|Publication number||US3922339 A|
|Publication date||Nov 25, 1975|
|Filing date||Jun 20, 1974|
|Priority date||Jun 20, 1974|
|Publication number||US 3922339 A, US 3922339A, US-A-3922339, US3922339 A, US3922339A|
|Inventors||Shear Jeff L|
|Original Assignee||Kv Pharm Co|
|Export Citation||BiBTeX, EndNote, RefMan|
|Patent Citations (11), Referenced by (39), Classifications (11)|
|External Links: USPTO, USPTO Assignment, Espacenet|
United States Patent 1191 Shear 1 Nov. 25, 1975 1 SUSTAINED RELEASE MEDICANT  Inventor: Jeff L. Shear, Creve Coeur, Mo.
 Assignee: KV Pharmaceutical Company, St.
 Filed: June 20, 1974  Appl. No.: 481,056
 U.S. Cl. 424/22; 117/47; 117/100; 117/104; 264/118; 264/129; 264/131; 264/148; 424/19; 424/20; 424/34; 424/35 3,480,468 11/1969 Carletti et a1 117/84 3,524,756 8/1971) Signorino et al.. 117/72 3,555,144 1/1971 Pazar et a1 424/2 3,646,192 2/1972 Magid .424/35 3,728,445 4/1973 Bardani 424/22 3,758,679 9/1973 Seidler 424/19 Primary Examiner-Shep K. Rose Attorney, Agent, or Firm-Sidney B. Ring; Hyman F. Glass  ABSTRACT This invention relates to a sustained release pharmaceutical preparation of a medicant prepared by 1. Compacting a wet pharmaceutical preparation; 2. Drying and granulating the compacted preparations of 1); 3. Sealing the granules of (2); 4. Coating (3) with an enteric-soluble coating.
The medicant employed in the pharmaceutical preparation is preferably blended with an inert material.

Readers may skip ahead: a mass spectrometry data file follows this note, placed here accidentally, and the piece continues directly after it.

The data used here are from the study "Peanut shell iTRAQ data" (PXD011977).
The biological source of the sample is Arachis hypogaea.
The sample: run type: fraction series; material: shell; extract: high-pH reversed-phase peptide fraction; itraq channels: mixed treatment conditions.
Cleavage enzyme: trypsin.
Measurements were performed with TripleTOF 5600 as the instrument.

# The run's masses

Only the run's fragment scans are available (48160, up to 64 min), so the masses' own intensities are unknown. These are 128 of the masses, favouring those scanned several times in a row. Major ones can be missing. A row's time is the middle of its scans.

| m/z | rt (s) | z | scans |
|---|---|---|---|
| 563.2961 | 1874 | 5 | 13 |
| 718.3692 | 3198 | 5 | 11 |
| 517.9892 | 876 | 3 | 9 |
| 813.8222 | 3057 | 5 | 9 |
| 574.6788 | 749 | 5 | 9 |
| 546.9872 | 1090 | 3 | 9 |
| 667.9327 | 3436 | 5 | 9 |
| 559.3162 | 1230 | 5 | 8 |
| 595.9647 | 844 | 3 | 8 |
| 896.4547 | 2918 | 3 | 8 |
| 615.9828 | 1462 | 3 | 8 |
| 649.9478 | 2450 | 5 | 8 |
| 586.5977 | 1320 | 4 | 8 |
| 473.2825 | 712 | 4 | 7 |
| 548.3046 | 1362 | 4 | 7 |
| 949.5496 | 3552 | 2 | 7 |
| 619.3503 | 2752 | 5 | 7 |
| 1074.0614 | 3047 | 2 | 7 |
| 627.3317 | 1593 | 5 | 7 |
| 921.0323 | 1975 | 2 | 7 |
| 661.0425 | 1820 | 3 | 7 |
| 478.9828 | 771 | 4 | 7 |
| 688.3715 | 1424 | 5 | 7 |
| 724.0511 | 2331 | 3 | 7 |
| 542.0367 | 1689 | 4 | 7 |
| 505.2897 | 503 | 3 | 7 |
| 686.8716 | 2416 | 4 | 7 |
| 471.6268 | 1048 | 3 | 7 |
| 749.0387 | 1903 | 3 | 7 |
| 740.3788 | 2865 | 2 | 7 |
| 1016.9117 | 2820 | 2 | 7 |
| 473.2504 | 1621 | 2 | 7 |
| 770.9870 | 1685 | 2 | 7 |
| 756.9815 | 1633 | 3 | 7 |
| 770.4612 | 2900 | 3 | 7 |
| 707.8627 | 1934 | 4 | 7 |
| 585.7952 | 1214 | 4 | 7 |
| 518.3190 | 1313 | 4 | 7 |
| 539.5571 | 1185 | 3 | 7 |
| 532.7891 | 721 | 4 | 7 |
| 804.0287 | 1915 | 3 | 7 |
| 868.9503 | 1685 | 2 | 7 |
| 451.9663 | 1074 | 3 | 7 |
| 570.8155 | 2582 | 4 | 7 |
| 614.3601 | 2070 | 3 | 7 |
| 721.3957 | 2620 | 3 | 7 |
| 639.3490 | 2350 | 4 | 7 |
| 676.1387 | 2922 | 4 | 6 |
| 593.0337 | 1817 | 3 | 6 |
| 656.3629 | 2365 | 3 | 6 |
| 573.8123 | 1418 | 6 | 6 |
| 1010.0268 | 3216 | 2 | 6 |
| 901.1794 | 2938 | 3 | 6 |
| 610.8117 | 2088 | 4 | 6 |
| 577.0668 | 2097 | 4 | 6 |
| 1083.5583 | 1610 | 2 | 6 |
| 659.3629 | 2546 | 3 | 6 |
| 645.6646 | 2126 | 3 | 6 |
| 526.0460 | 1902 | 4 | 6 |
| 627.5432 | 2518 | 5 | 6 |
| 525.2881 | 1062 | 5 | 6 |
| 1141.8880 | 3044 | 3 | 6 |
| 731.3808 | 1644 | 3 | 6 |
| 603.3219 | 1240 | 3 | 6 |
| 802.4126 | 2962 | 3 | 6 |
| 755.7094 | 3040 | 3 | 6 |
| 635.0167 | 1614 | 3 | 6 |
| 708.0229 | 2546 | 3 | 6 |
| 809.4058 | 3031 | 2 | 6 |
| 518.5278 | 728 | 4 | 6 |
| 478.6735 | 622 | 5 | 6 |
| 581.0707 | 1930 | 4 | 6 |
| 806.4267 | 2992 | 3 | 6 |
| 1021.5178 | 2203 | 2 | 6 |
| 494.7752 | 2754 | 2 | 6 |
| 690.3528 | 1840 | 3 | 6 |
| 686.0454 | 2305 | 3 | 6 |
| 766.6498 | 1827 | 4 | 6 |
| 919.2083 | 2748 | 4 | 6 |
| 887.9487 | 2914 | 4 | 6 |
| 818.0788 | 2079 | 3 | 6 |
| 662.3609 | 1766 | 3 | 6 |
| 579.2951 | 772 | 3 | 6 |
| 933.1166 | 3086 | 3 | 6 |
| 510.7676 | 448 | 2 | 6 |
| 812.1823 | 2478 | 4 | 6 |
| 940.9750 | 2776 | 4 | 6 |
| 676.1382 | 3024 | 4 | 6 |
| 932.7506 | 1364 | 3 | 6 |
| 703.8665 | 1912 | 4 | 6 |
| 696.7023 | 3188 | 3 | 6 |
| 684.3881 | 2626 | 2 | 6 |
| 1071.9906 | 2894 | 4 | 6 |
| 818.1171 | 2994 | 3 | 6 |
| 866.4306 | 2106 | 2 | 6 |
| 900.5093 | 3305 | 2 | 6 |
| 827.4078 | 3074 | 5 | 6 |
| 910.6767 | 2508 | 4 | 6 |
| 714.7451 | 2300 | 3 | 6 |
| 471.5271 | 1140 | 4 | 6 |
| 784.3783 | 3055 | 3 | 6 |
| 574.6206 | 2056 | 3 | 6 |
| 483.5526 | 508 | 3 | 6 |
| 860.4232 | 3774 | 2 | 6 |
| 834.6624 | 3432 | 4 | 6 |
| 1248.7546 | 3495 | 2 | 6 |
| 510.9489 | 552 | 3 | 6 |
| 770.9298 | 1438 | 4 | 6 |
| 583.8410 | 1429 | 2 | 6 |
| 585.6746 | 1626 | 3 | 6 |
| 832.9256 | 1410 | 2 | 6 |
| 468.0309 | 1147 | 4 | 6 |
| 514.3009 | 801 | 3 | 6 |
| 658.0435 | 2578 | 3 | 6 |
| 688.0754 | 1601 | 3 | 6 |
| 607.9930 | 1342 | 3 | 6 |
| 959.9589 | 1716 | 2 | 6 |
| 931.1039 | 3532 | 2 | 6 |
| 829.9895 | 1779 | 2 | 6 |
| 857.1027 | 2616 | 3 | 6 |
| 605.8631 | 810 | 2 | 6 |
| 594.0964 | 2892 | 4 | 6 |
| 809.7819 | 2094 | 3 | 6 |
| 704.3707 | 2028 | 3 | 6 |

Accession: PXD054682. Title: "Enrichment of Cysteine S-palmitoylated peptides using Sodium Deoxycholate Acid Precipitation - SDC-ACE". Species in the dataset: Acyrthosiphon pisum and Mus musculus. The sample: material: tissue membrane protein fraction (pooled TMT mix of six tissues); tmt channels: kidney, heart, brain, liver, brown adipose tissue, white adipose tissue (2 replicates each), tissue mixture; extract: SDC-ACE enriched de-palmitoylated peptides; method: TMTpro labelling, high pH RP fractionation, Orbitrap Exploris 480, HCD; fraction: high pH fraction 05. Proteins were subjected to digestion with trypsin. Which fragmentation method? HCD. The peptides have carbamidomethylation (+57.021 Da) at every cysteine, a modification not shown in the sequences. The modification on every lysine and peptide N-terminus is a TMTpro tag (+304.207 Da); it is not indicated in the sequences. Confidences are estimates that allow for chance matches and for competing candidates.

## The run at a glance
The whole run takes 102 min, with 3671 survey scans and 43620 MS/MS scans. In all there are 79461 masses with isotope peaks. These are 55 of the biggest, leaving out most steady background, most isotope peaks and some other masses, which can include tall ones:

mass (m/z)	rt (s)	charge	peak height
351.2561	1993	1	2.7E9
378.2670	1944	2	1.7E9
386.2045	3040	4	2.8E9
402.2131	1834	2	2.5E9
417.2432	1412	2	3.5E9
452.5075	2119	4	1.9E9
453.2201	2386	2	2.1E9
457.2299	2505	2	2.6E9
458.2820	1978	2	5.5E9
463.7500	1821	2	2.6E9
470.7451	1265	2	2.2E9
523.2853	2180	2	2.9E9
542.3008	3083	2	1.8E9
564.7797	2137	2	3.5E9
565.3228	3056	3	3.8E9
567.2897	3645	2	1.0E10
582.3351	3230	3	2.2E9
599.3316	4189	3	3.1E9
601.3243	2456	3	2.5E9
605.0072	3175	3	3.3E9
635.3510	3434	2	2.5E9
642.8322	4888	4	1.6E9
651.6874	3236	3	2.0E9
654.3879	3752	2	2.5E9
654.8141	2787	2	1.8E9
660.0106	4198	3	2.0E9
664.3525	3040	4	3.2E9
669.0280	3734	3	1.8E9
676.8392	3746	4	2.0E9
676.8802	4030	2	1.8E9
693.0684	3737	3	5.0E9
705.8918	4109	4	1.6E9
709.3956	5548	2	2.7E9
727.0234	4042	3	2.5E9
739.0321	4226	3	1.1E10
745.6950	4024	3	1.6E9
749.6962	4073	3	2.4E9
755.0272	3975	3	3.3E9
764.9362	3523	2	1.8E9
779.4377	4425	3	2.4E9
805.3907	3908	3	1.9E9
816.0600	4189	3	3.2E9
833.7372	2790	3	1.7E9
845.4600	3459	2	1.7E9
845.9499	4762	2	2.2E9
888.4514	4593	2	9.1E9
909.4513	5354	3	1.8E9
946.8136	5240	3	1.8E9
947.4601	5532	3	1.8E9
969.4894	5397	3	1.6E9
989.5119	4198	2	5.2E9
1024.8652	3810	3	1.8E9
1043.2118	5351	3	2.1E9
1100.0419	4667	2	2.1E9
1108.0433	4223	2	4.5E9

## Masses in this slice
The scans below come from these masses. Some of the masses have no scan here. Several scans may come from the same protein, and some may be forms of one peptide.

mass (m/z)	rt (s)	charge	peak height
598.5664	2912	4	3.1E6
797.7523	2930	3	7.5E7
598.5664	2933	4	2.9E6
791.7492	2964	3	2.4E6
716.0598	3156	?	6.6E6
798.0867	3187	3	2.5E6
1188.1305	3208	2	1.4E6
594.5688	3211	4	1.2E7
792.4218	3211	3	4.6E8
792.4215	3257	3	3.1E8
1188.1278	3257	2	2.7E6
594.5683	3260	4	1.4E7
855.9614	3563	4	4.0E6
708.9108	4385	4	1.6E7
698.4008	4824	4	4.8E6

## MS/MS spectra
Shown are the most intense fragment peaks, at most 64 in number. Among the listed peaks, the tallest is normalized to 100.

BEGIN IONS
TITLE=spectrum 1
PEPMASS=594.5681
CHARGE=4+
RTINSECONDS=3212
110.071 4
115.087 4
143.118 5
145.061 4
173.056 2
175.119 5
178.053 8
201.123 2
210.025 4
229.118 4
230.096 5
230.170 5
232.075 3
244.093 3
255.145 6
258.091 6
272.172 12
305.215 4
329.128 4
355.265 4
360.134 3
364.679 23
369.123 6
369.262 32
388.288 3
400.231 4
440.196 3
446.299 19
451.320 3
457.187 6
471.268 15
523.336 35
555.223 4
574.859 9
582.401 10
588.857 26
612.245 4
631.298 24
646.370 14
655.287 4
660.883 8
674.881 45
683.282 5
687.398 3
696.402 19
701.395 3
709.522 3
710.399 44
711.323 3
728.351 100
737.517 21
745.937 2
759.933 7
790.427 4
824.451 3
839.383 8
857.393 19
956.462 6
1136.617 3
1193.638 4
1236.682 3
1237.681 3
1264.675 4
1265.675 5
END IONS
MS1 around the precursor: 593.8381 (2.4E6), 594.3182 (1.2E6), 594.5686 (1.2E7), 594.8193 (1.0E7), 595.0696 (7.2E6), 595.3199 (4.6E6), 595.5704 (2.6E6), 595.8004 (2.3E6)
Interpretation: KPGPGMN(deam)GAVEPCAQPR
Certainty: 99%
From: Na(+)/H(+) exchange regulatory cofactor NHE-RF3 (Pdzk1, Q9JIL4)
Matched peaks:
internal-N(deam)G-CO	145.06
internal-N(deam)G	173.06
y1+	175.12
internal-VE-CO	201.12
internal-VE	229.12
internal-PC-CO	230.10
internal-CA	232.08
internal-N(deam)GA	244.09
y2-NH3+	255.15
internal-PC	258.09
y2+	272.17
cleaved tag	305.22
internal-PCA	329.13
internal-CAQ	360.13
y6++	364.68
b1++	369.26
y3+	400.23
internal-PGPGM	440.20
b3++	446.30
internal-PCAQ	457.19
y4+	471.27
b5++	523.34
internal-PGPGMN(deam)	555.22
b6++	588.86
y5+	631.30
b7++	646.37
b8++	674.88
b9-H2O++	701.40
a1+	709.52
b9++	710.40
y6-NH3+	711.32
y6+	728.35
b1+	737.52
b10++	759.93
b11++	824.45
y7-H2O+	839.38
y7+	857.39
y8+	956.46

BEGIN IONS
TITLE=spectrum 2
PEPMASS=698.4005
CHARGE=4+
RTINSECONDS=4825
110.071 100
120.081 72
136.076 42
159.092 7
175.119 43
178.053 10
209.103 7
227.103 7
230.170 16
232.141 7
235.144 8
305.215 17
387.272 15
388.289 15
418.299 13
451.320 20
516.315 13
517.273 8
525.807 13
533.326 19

16*Claims, N0 Drawings SUSTAINED RELEASE MEDICANT This invention relates in general to certain new and useful improvements in pharmaceutical preparations and,'rnore particularly, to medicated granules which release the medication into the human system gradually over a sustained period of time and methods of making the same. i
It has been accepted practice in the compounding of pharmaceutical tablets to provide certain types of tablets with what has been commonly referred to as an enteric coating. The enteric coating is one which will resist the action of the gastric juices in the stomach and will not dissolve therein or be otherwise affected thereby so that the drug which is incorporated in the tablet will pass through the stomach and into the intestine. The so-called enteric coating is of such a nature that it will be dissolved very readily in the intestinal fluids so that the drug which has been enclosed in the enteric coating will become effective in the intestinal tract rather than in the stomach. Such tablets, however, are merely delayed action tablets. In other words, by selecting an enteric coating of the proper type and by using an appropriate amount, it is possible to delay the effective entry of the drug into the patients system for a number of hours. The so-called enteric coated tablet is also used when it is desirable to introduce the medicant into the patients intestinal tract without discharging any of the medicant into the stomach These procedures are useful in certain applications, but the patient sooner or later receives the entire dosage in a single shot, so to speak.
However, pharmacological investigations have shown that with many drugs the patient responds far better to sustained minute-incremental dosage, that is to say, very minute quantities administered at very short intervals continuously over sustained periods of time. This can be referred to, for want of a better term, as the trickle system. As a result, there have been devised various methods of preparing sustained release pharmaceutical preparations which allow the medication to effect a sustained trickle by releasing minuteincremental dosages, which are continuously released over sustained periods of time.